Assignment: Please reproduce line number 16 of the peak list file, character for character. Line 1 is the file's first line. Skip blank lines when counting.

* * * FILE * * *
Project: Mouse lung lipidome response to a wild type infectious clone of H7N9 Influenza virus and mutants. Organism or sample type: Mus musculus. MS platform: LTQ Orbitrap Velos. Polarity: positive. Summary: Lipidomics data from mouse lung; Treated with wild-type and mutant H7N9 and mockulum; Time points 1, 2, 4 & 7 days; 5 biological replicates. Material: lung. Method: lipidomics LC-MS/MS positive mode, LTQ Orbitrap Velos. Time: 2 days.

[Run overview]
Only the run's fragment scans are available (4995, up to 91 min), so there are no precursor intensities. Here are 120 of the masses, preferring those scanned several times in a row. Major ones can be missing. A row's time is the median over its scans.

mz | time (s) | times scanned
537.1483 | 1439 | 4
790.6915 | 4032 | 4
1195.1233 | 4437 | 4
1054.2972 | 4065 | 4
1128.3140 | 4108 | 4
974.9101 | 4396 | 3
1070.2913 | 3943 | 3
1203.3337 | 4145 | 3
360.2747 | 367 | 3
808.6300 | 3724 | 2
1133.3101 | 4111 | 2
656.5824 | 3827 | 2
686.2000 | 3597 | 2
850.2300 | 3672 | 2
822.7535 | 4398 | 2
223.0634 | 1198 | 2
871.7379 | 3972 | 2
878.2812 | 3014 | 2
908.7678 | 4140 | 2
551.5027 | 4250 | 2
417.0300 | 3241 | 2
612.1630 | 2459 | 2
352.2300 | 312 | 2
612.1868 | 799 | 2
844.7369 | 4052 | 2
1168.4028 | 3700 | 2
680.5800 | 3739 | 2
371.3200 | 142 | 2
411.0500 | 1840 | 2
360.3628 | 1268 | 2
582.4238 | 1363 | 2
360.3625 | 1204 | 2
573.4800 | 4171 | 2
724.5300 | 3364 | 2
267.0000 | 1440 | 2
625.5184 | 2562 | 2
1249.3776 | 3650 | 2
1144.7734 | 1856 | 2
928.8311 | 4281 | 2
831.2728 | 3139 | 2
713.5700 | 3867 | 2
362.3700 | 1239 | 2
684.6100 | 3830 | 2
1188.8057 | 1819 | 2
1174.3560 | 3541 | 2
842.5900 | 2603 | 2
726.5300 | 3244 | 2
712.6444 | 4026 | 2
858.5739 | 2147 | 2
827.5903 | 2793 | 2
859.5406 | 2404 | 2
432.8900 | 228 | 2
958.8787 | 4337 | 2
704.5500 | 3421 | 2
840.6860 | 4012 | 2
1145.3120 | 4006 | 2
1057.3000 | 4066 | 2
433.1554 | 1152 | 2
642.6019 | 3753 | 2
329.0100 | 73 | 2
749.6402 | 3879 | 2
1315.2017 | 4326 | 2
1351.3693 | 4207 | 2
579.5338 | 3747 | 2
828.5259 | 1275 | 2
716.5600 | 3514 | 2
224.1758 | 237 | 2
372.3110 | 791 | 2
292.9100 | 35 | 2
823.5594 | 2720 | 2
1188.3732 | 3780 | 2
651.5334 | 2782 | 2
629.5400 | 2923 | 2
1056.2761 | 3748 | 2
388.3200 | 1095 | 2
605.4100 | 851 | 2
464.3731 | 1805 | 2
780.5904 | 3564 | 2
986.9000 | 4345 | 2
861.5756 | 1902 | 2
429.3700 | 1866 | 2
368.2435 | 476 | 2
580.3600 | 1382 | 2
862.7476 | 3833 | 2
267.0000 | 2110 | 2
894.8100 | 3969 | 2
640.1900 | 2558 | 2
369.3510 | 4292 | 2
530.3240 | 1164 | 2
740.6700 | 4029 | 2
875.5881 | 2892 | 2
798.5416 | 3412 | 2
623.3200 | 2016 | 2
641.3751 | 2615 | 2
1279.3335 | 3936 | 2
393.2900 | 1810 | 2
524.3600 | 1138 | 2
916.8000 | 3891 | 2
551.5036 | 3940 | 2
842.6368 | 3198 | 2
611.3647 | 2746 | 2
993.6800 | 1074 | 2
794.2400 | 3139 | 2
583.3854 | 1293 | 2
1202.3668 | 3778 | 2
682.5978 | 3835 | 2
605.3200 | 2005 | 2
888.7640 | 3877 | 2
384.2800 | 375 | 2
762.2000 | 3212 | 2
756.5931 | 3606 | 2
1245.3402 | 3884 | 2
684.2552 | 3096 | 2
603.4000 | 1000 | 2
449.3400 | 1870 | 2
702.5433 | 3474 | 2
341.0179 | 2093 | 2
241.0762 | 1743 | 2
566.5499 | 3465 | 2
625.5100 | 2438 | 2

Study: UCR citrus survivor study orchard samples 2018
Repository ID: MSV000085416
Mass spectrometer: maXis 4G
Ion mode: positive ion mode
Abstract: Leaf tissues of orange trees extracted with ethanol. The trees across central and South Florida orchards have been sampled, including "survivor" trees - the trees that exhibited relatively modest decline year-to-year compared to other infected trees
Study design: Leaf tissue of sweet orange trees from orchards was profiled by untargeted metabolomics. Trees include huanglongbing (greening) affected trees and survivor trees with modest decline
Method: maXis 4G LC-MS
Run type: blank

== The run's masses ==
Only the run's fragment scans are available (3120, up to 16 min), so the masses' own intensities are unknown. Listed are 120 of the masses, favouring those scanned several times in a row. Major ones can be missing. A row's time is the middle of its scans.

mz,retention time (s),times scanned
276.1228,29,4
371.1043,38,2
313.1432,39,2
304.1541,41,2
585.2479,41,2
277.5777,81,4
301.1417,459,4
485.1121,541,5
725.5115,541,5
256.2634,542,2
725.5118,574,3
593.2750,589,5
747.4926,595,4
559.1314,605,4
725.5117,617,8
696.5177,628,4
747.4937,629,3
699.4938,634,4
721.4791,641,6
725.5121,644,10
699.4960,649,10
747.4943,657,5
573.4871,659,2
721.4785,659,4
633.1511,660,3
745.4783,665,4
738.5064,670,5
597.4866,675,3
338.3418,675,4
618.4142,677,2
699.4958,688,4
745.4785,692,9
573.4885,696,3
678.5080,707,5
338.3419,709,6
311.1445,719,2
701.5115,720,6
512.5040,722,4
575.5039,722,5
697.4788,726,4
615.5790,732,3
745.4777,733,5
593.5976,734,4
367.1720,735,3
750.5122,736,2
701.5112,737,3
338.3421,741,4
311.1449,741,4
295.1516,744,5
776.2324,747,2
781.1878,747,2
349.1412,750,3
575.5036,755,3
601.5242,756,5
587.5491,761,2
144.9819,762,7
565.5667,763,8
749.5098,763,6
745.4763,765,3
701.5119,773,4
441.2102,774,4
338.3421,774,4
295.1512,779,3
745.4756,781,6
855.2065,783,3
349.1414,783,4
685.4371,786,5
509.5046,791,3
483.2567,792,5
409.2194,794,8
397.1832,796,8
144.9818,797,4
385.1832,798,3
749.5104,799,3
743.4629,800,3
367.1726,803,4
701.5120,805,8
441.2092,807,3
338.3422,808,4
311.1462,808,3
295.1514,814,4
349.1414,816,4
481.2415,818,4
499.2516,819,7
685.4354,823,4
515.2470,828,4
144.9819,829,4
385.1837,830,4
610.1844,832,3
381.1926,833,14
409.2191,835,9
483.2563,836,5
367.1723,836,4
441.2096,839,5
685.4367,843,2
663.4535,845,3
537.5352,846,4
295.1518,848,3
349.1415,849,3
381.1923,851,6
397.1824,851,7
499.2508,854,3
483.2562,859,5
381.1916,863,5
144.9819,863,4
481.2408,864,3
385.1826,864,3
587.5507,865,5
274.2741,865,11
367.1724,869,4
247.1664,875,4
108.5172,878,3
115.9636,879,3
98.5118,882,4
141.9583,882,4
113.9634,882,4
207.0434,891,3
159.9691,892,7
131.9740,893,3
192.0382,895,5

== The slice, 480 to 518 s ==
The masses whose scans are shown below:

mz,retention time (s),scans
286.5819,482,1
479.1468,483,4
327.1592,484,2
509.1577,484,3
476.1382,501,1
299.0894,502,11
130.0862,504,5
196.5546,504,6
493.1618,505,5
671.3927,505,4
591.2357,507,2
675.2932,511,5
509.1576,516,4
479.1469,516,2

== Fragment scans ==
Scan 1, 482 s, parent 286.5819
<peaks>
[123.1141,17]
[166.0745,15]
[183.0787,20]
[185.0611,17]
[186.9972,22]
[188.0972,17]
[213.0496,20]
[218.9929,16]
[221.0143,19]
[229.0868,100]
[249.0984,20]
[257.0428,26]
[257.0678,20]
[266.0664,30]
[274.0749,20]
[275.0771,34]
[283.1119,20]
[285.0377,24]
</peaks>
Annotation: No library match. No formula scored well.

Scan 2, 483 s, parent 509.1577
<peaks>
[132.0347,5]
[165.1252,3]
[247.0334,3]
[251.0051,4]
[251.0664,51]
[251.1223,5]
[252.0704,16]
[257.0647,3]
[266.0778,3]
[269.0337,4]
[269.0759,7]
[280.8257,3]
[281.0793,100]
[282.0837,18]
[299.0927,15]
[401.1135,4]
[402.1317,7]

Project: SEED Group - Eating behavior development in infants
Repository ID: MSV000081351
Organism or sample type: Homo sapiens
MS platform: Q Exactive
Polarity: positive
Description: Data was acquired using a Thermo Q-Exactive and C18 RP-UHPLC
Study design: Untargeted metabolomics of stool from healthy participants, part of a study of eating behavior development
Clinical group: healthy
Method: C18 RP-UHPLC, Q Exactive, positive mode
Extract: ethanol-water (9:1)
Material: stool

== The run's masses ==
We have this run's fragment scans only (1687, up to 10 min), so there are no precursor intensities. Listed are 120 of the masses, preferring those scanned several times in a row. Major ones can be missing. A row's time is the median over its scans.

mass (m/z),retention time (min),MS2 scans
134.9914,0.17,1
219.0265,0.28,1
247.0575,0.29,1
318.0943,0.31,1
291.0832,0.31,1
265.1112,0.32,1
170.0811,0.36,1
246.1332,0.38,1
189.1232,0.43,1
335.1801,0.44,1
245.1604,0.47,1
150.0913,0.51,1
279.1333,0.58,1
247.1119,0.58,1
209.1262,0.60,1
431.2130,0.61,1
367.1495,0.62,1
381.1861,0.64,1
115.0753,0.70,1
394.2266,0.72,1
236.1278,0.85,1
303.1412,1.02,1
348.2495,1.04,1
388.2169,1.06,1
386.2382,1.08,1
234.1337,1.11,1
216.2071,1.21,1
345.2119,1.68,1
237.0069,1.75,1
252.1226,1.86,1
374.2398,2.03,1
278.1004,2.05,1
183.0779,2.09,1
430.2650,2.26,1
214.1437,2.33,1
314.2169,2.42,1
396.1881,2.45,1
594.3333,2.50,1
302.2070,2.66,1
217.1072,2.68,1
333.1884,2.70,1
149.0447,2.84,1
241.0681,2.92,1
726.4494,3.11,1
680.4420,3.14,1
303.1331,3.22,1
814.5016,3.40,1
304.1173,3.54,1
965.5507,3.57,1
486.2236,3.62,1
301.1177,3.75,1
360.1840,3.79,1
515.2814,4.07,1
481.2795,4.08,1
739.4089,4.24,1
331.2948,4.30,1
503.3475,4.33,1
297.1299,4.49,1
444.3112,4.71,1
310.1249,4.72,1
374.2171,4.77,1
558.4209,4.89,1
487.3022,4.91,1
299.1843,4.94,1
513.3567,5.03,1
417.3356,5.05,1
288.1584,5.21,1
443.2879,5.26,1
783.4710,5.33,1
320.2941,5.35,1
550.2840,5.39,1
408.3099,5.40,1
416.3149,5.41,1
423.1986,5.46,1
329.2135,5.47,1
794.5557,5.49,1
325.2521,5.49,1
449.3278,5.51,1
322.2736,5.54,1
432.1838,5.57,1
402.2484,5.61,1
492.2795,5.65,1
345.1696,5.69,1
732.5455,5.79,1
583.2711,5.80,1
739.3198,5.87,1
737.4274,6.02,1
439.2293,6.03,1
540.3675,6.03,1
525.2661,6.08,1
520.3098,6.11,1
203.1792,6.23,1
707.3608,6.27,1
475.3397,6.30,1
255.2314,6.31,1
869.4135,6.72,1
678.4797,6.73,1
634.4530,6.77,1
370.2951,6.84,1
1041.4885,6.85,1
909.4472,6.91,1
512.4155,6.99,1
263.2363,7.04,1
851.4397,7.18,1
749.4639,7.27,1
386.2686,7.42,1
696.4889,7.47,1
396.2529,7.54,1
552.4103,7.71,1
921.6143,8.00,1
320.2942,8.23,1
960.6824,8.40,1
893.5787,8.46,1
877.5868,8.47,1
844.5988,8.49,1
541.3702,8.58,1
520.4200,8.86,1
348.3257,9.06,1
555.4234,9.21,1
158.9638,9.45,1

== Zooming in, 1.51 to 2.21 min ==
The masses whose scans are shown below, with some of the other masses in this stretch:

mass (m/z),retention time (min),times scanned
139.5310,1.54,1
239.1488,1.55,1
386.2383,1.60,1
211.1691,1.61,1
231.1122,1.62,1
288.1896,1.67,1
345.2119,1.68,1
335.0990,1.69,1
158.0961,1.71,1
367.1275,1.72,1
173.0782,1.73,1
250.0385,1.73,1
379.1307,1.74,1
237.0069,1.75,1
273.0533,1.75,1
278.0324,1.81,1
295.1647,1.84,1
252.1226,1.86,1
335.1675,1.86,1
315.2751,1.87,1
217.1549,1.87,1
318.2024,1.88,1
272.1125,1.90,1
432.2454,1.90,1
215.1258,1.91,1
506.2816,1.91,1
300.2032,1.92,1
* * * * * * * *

656.5824 | 3827 | 2